It’s an amazing trail of discovery on how you can “have your cake and eat it too”. Not just cake. Paolo Sari shows us how you can grow delicious green vegetables right off Monaco’s shores. Beating Portier Cove to the punch, Paolo shows us it doesn’t take 5 billion euros to extend Monaco into the sea. You don’t have to wait five years for this miracle. It is there right now – a floating vegetable garden. This is what sustainability is all about, using the forces of nature, water, sun and wind. The result: delicious vegetables on your table under the moniker Le Moses.Bio. And big applause – with a positive impact on the environment. And if those crunchy tasty veggies are good enough for Michelin Star chefs, all that’s left is to shoot to the stars, (and with these stars), in this first for Monaco in bio-agriculture. This holds promise for a self-sustaining supply of bio-veggies for the Principality linked to an amazing array of local producers.
HelloMonaco interviewed Paolo Sari at the exciting launch of the Route de Gout at the Monte Carlo Country Club.
HelloMonaco: We notice that the floating garden has already expanded.
Paolo Sari: Yes, in the first year it was 100 square metres. And now in our third year it is already 360 square metres. It is a magnet of attraction that will link the local producers to the Principality.
HelloMonaco: Tell us about how the “locality” can be more self-sustaining.
Paolo Sari: It is starting to happen. I discovered just how incredibly rich is the local Franco-Italian “territoire”. It was almost a secret. We have been importing food to the major hotels and restaurants from thousands of miles away. Just transporting it had a negative impact on the environment.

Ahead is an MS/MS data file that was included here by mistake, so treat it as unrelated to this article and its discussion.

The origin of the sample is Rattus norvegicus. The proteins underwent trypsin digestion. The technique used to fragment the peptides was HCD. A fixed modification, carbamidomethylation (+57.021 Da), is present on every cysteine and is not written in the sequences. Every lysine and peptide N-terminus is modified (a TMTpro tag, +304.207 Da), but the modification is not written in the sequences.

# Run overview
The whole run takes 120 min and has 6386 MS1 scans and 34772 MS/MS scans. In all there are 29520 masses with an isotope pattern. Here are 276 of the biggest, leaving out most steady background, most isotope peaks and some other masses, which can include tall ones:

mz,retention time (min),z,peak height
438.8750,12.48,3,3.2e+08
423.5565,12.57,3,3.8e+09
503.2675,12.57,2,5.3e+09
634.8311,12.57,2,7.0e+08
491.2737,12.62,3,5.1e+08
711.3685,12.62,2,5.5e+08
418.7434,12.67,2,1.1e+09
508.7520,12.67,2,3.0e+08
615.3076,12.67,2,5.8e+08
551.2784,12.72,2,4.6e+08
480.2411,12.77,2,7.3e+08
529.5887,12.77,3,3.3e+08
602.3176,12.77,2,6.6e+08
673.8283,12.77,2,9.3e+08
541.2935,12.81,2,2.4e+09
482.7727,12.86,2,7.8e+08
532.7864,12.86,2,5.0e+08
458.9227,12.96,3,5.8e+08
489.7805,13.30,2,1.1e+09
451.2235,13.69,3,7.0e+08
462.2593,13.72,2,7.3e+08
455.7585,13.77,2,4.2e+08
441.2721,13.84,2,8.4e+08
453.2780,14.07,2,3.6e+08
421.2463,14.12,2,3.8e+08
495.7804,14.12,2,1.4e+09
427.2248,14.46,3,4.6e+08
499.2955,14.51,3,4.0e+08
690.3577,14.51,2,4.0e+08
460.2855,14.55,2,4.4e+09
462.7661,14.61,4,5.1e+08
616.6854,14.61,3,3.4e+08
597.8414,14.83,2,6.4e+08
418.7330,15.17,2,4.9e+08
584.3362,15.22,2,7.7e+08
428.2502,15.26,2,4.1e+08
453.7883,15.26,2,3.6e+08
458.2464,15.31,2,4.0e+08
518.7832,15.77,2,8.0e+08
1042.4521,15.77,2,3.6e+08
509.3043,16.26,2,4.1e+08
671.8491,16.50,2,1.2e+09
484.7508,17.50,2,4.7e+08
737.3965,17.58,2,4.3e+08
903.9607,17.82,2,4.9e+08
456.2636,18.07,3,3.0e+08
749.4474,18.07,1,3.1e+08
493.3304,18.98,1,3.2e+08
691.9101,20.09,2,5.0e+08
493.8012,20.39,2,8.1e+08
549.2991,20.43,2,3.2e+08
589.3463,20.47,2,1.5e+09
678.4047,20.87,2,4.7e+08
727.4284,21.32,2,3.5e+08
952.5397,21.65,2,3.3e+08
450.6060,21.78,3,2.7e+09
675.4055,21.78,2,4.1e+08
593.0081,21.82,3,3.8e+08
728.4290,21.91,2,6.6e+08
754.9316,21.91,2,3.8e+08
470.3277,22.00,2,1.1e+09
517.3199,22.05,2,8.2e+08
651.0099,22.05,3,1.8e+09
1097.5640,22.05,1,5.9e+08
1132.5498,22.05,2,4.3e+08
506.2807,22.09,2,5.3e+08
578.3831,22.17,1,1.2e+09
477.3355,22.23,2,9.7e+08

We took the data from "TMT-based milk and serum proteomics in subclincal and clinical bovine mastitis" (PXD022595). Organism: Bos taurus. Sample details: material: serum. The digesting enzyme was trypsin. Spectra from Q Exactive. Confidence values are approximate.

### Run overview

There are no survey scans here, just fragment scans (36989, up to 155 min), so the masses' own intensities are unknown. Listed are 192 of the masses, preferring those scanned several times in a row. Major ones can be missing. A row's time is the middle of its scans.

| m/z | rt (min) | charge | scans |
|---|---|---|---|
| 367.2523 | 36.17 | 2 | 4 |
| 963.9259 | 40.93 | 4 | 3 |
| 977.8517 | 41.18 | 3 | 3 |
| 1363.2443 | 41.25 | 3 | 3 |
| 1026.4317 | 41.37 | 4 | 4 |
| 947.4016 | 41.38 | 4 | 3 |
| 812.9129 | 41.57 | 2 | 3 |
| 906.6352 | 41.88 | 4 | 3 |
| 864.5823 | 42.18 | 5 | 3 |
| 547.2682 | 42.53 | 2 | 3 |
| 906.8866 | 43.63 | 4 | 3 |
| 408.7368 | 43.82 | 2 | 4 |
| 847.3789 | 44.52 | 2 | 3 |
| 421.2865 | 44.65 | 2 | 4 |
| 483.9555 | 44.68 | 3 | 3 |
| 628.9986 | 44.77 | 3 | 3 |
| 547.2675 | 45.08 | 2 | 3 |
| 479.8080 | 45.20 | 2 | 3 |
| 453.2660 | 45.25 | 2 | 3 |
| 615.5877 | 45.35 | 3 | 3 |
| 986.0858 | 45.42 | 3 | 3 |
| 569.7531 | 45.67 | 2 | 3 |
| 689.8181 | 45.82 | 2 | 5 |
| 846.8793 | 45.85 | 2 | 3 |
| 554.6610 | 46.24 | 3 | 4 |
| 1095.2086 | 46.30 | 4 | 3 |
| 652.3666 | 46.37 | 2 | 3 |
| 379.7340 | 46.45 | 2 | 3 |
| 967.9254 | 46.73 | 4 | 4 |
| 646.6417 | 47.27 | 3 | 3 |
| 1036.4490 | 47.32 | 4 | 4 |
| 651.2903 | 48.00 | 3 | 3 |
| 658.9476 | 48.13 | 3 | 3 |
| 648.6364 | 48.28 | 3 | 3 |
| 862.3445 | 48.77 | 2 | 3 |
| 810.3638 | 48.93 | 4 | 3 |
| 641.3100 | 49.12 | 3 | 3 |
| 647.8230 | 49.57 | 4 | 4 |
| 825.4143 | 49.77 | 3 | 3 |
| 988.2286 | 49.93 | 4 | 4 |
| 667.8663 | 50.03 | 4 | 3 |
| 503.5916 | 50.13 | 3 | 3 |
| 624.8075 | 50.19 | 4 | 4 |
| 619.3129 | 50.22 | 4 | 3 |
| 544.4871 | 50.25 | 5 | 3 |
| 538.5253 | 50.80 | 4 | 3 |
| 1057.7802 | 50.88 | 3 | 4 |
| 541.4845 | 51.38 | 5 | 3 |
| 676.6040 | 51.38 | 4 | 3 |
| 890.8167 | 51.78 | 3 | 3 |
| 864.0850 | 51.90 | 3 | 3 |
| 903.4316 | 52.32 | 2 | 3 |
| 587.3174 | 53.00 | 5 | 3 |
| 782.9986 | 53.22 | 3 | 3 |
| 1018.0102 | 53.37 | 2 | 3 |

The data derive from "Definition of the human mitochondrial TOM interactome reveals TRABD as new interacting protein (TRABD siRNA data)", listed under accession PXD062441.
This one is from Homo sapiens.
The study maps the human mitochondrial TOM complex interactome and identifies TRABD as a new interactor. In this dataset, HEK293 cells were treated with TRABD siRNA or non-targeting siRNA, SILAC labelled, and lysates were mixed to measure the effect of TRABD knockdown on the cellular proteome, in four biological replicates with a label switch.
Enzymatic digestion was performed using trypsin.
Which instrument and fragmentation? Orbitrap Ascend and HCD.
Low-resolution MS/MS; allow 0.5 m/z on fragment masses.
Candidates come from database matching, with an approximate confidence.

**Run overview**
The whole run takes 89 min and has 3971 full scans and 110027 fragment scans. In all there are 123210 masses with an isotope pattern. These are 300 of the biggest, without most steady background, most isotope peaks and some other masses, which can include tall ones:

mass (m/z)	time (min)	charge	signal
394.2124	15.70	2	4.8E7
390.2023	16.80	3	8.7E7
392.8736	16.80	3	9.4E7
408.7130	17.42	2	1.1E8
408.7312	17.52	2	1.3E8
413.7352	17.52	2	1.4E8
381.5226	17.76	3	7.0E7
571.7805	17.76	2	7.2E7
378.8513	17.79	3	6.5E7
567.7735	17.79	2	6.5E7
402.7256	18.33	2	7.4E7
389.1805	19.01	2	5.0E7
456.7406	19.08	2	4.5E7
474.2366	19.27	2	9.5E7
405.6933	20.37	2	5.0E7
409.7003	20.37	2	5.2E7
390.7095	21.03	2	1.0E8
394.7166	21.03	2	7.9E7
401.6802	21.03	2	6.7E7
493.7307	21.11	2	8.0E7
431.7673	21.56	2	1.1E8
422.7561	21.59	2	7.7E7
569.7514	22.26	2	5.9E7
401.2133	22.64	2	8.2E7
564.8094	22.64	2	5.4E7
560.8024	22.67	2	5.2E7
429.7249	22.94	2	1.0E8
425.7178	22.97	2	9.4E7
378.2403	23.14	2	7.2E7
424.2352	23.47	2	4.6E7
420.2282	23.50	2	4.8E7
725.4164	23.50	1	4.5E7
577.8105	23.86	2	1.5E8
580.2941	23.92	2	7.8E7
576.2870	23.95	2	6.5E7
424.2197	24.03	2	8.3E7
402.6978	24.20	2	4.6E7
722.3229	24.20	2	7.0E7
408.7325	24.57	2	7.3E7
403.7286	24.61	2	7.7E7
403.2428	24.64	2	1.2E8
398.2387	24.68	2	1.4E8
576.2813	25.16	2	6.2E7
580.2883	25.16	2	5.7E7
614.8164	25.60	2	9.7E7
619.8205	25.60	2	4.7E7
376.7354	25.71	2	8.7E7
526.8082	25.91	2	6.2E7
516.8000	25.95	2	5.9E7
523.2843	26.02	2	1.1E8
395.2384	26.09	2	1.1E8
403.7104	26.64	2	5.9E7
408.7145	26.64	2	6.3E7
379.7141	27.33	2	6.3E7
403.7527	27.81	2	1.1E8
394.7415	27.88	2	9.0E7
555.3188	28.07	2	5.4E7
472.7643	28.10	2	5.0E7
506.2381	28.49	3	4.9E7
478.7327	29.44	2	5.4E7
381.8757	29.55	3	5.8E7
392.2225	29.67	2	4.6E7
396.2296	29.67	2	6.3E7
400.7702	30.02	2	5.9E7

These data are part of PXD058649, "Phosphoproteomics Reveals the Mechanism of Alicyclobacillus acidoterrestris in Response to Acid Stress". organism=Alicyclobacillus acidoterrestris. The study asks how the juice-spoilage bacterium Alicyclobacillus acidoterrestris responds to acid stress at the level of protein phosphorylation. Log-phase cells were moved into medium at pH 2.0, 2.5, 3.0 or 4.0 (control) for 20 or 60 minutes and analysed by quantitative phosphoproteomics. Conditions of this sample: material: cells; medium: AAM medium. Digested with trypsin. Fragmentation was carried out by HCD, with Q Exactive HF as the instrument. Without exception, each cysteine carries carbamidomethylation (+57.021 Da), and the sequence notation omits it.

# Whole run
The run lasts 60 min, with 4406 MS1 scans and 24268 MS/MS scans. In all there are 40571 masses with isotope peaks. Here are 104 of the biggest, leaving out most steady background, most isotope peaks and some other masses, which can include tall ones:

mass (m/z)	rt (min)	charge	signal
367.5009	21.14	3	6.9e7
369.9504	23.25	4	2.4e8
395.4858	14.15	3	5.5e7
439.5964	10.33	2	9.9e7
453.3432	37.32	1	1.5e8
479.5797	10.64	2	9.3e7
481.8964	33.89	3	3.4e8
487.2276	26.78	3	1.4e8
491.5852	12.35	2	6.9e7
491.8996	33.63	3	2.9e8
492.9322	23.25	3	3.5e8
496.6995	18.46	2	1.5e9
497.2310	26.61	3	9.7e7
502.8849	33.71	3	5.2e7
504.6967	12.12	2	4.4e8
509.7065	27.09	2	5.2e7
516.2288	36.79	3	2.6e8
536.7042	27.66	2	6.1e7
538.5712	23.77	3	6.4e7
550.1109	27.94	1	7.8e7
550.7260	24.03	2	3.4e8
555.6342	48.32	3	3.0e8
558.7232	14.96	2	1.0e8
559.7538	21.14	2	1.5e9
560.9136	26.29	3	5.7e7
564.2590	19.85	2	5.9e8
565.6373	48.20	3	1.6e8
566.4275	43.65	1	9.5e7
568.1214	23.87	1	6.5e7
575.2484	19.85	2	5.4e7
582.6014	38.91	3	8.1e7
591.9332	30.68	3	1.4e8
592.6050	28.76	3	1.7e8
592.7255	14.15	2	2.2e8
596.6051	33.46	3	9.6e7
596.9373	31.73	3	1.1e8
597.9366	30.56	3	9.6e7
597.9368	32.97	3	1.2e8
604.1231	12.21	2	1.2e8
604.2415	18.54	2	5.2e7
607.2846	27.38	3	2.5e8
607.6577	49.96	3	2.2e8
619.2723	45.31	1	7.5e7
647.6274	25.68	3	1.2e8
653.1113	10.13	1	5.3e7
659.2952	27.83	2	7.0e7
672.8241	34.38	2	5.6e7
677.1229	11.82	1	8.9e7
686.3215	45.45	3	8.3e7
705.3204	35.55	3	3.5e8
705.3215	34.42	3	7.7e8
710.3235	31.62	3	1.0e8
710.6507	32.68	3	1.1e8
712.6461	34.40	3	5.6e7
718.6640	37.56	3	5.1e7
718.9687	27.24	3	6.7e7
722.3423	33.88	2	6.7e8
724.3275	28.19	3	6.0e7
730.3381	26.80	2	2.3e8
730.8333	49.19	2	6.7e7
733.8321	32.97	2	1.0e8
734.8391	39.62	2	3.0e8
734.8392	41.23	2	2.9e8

HelloMonaco: When we dine at the Monte Carlo Beach now, will we be eating local Bio cuisine?
Paolo Sari: Yes, we are sourcing beautiful ingredients including bread and veggies, tons in a year. It is more and more Bio, produced without pesticides. It boosts the local economies, helps the local people.
HelloMonaco: And how about the fish we dine on at the Beach Restaurants like Elsa and La Vigie?
Paolo Sari: We have formed an alliance with Monaco’s last remaining fisherman Eric Rinaldi. More and more when you dine at the Beach you will taste local fish now. Of course, in summer when the sea is more than 25 degrees we cannot get local sea bass that then like to swim in cooler waters. But the locality around Monaco is amazingly rich in local producers – food of the highest quality to our tables without using pesticides. The future of Bio is happening here.
You may notice a few empty spaces in the floating garden because a bevy of excited children will have beaten you to it. They have been invited to cook up a storm at the Monte Carlo Beach. And the delectable results were fit for princes at the magnificent Grand Gala Biologique at the Beach the same evening. These youngsters, surely amongst them are our future “Paolo Saris” in the making. Each are paired with the best chefs from the Region, competing for prizes – so if you made it to the Friday evening charity Gala you were in for a real treat: award-winning tastes with wines to match.